Twitter has been around for nearly a decade, but I still do a double-take when I see U.S. Ambassador Samantha Power tweeting a response to a Buzzfeed reporter or commenting on a fellow Security Council member’s social media post. The importance of government leaders’ presence on sites like Twitter and Facebook is increasingly vital in a world where social media audiences continue to grow. Heads of state and other senior government officials need to craft messages tailored to this medium to reach their constituents and the globalized public.
The United States Mission to the United Nations (USUN) Press and Public Diplomacy interns organized an event, “Exploring the Frontiers of New Media,” to discuss the emergence of digital platforms in the era of new media and communications. About 150 interns from news outlets, non-governmental organizations (NGOs), United Nations missions and UN agencies, and other New York City-based organizations attended the panel discussion. The panel included representatives from the New York Times, Capital New York, the United Nations Department of Public Information (UN DPI), and public relations firm Burson-Marsteller; it was moderated by USUN Director of Media Analysis and Strategy Alexis Wichowski. The panelists discussed the ways their organizations meet the challenges of the evolving media landscape and take advantage of new communication tools.
“One of the things that social media has allowed us to do is work more effectively with youth and allow youth to work together more effectively internationally,” said Jeffrey Brez, the Chief of NGO Relations, Advocacy and Special Events at UN DPI. He emphasized how social media foster a conversation for certain topics where once none existed through the use of hash tags and webcasts. Brez also talked about how Messengers of Peace -- celebrities such as Stevie Wonder and Michael Douglas -- expanded UN DPI’s influence online with their extensive followers. Ultimately, UN DPI has expanded the breadth of its outreach, encouraging a lively conversation with interested individuals from all over the world.
Michael Roston, the Senior Staff Editor for Social Media at the New York Times, told how social media transformed the newsroom. While only one person worked on social media at the Times in 2009, there were now seven individuals working on new strategies to integrate Twitter and Facebook with other newsroom platforms “for the purposes of journalism.” He explained that the social media desk successfully delivers news to where the Times’ readers are while involving the readers in the newspaper’s journalism, including as sources to investigative journalists.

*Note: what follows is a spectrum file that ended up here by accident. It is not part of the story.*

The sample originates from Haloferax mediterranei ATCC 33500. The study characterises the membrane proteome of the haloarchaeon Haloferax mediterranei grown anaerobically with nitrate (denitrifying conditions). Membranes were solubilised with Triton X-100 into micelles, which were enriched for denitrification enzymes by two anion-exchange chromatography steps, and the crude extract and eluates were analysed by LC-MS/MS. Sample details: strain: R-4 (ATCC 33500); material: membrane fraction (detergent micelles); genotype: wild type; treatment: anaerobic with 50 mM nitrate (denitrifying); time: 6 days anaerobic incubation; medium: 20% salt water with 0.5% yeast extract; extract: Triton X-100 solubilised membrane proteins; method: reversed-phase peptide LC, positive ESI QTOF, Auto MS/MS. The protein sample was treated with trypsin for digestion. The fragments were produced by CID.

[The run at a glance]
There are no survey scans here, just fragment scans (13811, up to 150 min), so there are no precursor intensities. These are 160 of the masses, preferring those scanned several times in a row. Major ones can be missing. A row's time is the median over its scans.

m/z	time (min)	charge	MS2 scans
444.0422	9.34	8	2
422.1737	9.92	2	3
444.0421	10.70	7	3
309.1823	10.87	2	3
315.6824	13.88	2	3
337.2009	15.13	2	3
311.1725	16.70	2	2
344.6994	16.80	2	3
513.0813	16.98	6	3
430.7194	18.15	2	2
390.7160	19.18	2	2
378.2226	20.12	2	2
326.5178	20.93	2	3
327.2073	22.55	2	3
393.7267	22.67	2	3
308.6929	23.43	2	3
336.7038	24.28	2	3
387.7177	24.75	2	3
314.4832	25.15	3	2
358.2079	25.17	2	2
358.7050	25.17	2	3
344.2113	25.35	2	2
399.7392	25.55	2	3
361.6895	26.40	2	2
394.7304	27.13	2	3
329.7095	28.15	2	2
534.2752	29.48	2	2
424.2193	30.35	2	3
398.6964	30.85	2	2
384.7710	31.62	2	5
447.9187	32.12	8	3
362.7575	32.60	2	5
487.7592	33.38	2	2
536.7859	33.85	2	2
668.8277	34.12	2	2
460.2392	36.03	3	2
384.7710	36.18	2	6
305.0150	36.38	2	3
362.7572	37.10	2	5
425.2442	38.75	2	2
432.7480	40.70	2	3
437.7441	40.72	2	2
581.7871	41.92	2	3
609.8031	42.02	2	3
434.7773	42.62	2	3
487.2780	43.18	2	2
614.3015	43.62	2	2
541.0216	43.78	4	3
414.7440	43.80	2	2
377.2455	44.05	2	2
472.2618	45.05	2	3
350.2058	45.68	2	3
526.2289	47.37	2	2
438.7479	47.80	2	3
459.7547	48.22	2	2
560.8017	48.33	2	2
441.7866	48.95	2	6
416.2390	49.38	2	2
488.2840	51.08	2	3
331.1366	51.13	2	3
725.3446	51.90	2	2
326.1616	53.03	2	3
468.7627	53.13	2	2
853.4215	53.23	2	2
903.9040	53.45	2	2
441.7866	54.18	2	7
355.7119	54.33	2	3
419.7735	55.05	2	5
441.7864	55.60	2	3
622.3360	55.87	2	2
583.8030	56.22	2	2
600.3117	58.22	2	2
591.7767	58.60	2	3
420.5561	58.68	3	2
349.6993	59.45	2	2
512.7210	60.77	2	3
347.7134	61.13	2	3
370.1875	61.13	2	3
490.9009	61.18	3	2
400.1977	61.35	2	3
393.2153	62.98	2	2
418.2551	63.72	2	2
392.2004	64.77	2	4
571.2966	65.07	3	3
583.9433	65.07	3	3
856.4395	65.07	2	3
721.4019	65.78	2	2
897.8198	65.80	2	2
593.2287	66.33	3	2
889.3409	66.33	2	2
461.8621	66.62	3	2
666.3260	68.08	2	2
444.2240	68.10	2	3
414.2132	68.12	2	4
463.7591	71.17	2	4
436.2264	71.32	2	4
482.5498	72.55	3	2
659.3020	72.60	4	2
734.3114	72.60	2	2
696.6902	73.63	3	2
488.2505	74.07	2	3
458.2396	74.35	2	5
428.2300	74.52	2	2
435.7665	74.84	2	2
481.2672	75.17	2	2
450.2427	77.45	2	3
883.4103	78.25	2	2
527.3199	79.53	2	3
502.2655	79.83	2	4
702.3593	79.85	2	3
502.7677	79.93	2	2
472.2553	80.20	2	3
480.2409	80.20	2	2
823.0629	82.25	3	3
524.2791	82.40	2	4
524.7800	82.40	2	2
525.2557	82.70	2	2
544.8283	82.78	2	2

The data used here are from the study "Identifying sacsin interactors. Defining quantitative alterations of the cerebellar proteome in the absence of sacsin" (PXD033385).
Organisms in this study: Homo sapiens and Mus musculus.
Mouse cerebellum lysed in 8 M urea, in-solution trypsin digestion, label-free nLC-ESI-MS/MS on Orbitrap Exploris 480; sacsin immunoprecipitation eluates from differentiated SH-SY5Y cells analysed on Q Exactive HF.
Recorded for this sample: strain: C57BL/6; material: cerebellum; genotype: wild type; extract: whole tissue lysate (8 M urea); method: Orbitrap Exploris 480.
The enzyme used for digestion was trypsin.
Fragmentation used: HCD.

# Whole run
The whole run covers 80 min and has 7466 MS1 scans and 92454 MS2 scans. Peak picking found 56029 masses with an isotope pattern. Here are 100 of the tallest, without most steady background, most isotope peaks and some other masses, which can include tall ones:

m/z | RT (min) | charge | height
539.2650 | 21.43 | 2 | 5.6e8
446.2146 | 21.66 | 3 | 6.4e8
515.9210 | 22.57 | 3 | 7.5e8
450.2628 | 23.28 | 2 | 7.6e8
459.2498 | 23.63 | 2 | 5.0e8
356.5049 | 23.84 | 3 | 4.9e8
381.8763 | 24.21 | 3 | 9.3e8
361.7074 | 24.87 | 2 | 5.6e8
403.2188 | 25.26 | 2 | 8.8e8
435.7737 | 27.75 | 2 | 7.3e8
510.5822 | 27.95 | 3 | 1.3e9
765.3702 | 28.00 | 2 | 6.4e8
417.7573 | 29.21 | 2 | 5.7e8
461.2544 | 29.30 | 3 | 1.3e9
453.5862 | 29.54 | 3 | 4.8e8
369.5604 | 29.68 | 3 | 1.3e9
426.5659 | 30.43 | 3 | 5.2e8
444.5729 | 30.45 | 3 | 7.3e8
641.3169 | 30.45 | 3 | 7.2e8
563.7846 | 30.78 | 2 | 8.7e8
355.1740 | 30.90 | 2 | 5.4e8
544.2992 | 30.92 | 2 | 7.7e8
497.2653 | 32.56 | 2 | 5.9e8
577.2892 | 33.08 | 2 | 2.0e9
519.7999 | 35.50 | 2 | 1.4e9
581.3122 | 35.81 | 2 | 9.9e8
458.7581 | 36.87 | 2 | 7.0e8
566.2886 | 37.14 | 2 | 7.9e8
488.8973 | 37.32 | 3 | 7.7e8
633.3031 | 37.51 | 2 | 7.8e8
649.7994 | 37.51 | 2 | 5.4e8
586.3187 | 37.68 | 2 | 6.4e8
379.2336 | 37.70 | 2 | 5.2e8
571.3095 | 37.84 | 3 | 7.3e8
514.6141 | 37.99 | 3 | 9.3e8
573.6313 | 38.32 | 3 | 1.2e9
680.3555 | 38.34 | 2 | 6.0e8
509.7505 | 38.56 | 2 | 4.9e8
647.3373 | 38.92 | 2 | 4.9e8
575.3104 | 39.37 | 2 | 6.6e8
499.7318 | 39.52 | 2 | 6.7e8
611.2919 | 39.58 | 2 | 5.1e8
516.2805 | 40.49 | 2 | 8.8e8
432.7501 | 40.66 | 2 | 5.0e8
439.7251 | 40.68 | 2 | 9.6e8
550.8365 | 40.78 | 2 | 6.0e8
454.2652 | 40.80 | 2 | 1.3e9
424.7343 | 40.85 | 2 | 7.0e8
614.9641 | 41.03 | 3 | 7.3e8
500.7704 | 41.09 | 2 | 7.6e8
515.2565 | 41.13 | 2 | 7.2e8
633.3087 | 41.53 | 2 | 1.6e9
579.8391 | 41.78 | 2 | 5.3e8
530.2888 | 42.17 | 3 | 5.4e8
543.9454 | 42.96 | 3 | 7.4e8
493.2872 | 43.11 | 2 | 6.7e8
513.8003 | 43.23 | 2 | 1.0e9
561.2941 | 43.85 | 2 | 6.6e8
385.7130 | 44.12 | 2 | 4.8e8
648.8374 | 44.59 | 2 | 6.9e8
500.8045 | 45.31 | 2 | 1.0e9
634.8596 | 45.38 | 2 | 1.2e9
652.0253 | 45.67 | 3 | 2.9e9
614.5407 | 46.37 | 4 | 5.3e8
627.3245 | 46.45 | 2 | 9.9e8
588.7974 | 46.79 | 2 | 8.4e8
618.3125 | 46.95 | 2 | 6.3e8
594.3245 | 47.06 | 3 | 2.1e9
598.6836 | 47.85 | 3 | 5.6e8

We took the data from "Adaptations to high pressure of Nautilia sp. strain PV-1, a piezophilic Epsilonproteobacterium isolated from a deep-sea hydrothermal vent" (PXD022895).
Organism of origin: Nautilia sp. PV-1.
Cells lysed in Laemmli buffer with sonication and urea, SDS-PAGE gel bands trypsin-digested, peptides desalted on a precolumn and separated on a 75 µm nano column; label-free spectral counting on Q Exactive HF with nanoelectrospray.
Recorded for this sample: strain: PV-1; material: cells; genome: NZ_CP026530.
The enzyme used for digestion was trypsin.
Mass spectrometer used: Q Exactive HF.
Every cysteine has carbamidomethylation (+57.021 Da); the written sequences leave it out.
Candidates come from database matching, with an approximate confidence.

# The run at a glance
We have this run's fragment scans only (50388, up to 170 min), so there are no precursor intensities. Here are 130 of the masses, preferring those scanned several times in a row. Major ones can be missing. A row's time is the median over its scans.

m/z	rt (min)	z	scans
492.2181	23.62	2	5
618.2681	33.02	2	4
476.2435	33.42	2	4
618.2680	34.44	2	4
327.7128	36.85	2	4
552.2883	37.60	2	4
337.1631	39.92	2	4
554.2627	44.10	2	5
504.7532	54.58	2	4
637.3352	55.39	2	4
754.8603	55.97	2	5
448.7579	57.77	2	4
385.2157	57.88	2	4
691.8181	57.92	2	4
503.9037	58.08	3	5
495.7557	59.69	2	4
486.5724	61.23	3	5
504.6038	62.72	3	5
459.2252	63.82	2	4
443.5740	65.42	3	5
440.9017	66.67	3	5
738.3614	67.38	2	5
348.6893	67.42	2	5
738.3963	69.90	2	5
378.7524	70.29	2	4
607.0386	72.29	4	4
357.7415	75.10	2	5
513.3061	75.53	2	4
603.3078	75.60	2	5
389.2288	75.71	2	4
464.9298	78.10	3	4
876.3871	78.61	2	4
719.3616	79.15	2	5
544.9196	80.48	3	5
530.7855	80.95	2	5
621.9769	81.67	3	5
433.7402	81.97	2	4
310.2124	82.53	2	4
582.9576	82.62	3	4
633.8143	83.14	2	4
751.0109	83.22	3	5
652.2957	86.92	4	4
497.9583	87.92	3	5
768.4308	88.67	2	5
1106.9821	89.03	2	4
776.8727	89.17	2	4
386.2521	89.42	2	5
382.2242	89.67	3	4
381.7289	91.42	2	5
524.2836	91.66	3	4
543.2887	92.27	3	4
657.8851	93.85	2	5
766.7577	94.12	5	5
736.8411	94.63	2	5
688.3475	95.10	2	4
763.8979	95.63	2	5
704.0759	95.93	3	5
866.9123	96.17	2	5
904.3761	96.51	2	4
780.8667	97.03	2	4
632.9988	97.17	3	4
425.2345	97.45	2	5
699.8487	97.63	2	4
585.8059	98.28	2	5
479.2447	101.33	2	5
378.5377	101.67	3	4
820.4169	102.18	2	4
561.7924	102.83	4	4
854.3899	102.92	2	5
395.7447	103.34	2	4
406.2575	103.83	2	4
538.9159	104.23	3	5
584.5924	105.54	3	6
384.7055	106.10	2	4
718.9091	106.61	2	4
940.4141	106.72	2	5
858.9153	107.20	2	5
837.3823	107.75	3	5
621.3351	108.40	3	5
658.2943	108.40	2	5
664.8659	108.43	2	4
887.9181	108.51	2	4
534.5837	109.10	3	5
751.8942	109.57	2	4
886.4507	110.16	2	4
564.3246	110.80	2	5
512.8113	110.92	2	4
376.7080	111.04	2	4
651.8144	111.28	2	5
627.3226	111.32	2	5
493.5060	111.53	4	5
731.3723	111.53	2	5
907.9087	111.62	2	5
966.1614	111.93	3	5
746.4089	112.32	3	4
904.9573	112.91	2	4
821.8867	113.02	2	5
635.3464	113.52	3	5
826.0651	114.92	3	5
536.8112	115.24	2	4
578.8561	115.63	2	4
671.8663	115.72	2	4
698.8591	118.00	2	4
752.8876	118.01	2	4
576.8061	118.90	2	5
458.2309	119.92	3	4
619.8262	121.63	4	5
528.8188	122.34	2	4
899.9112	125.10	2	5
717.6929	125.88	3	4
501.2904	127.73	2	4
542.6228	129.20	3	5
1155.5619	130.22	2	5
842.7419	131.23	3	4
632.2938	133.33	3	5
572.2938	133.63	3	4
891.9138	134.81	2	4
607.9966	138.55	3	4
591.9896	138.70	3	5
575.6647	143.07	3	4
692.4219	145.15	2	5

Offering a corporate-to-client perspective, Senior Director of Burson Digital at Burson Marsteller Patrick Kerley highlighted the importance of monitoring analytics to track and adjust to the constant developments in the digital realm. Because platforms rise (and potentially fall) so quickly, Kerley voiced that one must be able to identify the next steps as they come and decide on operational changes accordingly. Kerley advised the interns in attendance to “read everything that you can” to stay up to speed with the freshest ideas on the market.
Capital New York, Politico’s newly acquired New York news site, was born from the rapidly evolving digital world and focused on online only when it first launched. Caitlin O’Connell, Capital’s Media and Marketing Associate, reiterated the importance of an age-old and shared idea amongst the panelists: the commitment to accuracy and ethical publication.
Throughout the briefing, the panelists offered guidance and career advice from each of their unique perspectives to the diverse group of interns. They advised the audience to take advantage of non-traditional opportunities, to broaden comfort-zones and strengthen skill-sets, and to finish what you committed to -- even if it’s not the experience you expected it to be. Attendees posed questions ranging from how to create an influential social media campaign to how do government institutions communicate humor online. What questions would you have asked our panelists?
The intern media panel is an annual summer event, so if you didn’t make it this time around, stay tuned for summer ’15! You can apply for internships on careers.state.gov, and learn more about U.S. engagement at the United Nations by following @USUN on Twitter and liking USUN on Facebook.
About the Author: Stephanie Leontiev serves as an intern at the U.S. Mission to the United Nations.